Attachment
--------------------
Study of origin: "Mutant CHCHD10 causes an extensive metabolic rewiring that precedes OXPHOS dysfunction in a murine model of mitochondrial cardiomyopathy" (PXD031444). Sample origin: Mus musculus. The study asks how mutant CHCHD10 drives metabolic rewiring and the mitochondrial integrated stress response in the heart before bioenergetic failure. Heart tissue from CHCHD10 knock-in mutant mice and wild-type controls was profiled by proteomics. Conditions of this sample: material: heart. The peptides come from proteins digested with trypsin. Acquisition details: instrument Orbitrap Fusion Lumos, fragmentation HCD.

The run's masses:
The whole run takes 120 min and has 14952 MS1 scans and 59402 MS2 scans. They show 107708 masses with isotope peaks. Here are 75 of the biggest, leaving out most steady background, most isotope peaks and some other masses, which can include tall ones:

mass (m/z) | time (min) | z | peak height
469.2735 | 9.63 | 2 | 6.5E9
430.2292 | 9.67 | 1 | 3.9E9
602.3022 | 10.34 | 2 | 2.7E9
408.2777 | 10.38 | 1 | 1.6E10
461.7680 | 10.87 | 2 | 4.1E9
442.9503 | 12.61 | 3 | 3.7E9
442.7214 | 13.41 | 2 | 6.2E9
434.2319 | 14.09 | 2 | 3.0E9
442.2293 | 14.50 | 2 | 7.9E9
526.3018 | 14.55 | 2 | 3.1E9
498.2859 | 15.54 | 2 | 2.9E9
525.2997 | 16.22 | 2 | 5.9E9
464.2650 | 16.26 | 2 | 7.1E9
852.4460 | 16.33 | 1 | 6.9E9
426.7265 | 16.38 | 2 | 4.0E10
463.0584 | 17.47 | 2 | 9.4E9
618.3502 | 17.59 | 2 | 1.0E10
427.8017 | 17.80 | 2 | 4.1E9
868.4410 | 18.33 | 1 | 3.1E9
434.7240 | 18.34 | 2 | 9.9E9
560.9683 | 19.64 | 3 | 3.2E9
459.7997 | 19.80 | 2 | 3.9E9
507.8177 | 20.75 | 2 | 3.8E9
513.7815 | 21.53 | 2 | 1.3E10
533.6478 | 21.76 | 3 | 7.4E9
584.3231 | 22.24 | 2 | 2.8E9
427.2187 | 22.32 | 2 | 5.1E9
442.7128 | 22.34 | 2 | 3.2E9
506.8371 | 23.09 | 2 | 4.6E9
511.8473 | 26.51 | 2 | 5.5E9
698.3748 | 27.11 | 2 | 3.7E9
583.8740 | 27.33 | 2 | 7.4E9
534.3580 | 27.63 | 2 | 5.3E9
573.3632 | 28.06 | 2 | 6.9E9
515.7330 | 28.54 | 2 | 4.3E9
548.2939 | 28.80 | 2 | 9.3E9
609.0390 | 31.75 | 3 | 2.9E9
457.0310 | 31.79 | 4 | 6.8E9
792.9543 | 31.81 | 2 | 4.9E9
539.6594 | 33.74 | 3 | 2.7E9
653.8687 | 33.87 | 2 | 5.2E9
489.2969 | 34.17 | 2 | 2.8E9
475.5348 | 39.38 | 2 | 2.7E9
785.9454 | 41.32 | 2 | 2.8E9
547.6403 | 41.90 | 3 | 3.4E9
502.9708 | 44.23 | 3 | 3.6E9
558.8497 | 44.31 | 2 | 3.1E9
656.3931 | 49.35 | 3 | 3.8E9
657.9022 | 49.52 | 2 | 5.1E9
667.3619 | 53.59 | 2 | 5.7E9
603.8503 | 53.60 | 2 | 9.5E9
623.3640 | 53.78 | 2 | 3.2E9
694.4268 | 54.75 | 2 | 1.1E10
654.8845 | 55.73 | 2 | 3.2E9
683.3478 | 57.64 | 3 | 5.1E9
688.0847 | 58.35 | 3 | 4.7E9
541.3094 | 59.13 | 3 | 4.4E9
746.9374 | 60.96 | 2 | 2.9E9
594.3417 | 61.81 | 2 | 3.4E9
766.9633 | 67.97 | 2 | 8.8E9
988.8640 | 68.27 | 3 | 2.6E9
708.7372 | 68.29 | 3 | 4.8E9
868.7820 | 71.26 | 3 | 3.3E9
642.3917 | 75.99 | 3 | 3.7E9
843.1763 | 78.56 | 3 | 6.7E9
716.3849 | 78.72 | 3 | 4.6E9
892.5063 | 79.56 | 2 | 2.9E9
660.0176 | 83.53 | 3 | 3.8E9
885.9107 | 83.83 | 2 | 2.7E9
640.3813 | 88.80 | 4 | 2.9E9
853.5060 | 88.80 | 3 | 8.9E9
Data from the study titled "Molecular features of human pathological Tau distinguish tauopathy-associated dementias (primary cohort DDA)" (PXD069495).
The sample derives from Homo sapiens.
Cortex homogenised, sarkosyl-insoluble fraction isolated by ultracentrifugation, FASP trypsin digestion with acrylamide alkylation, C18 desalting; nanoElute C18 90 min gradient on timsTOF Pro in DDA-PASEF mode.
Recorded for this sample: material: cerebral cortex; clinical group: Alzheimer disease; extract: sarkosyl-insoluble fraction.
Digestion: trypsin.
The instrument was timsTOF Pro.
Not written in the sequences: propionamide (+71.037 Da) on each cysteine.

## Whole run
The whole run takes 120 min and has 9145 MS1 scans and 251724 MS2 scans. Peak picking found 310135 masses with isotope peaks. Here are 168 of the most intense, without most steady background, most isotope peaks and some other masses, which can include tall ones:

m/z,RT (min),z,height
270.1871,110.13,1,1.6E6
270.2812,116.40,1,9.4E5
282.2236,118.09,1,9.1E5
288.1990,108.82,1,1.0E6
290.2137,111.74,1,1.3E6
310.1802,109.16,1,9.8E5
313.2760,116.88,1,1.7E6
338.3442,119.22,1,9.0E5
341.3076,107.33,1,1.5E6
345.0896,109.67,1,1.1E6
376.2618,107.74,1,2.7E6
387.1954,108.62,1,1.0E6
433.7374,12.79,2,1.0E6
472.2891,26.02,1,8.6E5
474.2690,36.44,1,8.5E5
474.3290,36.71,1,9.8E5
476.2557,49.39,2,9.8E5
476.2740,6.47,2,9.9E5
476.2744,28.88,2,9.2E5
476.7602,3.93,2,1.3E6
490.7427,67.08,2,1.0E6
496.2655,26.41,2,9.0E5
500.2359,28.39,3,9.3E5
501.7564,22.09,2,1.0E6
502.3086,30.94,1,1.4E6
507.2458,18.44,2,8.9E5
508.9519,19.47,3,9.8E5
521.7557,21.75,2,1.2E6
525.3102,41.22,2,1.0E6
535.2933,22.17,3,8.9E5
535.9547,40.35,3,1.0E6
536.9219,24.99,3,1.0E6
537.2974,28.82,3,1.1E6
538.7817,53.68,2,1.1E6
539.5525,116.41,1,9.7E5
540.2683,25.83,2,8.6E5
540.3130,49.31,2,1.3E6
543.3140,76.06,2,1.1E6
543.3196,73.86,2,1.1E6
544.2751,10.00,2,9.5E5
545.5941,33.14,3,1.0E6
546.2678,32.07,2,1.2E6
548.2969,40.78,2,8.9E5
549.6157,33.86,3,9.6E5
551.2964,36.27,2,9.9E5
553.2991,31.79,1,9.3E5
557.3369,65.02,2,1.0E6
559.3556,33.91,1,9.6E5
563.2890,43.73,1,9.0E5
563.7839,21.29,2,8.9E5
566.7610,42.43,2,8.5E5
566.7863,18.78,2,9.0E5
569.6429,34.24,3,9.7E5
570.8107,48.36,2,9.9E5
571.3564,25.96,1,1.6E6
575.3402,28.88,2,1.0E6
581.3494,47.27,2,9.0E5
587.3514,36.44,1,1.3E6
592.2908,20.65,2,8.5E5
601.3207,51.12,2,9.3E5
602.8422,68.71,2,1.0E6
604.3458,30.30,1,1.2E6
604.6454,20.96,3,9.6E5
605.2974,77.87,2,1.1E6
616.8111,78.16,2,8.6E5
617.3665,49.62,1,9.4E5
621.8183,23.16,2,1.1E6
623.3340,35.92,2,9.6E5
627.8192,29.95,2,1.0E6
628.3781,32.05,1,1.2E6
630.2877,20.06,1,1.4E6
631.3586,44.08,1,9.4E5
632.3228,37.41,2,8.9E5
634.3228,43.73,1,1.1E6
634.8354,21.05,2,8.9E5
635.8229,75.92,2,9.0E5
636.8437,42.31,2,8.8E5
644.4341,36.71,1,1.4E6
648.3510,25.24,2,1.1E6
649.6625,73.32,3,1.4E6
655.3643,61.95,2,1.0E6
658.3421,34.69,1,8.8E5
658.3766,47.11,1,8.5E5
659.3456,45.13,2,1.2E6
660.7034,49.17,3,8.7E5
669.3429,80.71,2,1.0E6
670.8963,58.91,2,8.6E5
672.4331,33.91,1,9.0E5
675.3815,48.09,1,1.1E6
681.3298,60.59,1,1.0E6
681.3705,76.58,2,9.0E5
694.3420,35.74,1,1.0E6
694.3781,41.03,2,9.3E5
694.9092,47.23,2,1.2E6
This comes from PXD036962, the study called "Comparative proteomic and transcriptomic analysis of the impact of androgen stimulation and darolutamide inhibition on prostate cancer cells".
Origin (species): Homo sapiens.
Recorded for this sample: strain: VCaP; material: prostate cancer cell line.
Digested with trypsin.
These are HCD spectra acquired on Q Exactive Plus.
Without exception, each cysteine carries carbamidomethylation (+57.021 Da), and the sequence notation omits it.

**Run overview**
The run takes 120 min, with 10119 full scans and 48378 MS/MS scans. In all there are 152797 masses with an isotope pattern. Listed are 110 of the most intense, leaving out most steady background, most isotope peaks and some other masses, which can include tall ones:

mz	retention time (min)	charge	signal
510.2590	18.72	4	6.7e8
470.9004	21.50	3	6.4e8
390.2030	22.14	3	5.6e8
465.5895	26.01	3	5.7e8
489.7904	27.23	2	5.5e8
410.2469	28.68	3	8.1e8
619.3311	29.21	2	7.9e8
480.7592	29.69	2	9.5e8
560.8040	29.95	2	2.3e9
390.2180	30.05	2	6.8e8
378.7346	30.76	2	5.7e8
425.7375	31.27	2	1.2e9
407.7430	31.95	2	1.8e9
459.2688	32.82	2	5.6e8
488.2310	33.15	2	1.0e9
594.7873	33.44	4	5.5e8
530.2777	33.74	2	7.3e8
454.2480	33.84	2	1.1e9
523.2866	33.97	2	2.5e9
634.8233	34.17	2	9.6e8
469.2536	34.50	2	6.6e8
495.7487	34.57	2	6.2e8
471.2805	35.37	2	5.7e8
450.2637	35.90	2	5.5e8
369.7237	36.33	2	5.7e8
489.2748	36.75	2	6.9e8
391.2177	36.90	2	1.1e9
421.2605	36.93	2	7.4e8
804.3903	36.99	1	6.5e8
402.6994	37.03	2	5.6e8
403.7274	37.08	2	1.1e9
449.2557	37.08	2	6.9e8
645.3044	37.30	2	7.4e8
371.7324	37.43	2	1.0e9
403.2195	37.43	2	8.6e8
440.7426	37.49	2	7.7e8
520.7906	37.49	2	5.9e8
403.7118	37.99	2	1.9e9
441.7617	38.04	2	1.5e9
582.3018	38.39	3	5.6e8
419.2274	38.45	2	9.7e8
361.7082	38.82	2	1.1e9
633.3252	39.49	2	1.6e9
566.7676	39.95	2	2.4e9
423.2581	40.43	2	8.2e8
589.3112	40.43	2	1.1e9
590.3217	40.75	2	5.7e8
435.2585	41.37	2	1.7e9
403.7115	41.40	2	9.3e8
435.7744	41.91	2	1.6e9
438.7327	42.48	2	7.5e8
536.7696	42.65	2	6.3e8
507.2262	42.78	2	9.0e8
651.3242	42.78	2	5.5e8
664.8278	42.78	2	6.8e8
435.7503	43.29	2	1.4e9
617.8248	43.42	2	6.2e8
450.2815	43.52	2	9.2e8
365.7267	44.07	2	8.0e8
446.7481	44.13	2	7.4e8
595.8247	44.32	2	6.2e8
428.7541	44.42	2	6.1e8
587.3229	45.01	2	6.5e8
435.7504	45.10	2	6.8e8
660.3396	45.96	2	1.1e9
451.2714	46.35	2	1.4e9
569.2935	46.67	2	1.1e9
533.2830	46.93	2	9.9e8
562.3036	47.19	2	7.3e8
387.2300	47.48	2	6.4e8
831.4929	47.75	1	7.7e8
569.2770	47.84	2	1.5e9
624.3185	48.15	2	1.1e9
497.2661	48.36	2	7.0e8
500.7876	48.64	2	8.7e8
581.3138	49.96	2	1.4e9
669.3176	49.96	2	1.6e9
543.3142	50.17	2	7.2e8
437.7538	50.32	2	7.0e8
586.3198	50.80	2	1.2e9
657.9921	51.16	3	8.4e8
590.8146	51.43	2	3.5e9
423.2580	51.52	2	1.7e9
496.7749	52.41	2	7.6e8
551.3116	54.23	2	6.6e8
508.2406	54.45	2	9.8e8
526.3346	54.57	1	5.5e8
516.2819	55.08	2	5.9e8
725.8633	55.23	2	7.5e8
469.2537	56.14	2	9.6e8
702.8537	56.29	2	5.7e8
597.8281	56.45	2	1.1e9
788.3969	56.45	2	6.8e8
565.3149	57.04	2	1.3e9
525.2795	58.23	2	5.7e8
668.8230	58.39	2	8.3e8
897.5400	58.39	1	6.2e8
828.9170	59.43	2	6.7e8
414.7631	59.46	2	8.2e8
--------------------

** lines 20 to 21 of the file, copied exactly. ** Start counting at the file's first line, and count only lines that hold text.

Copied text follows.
463.0584 | 17.47 | 2 | 9.4E9
618.3502 | 17.59 | 2 | 1.0E10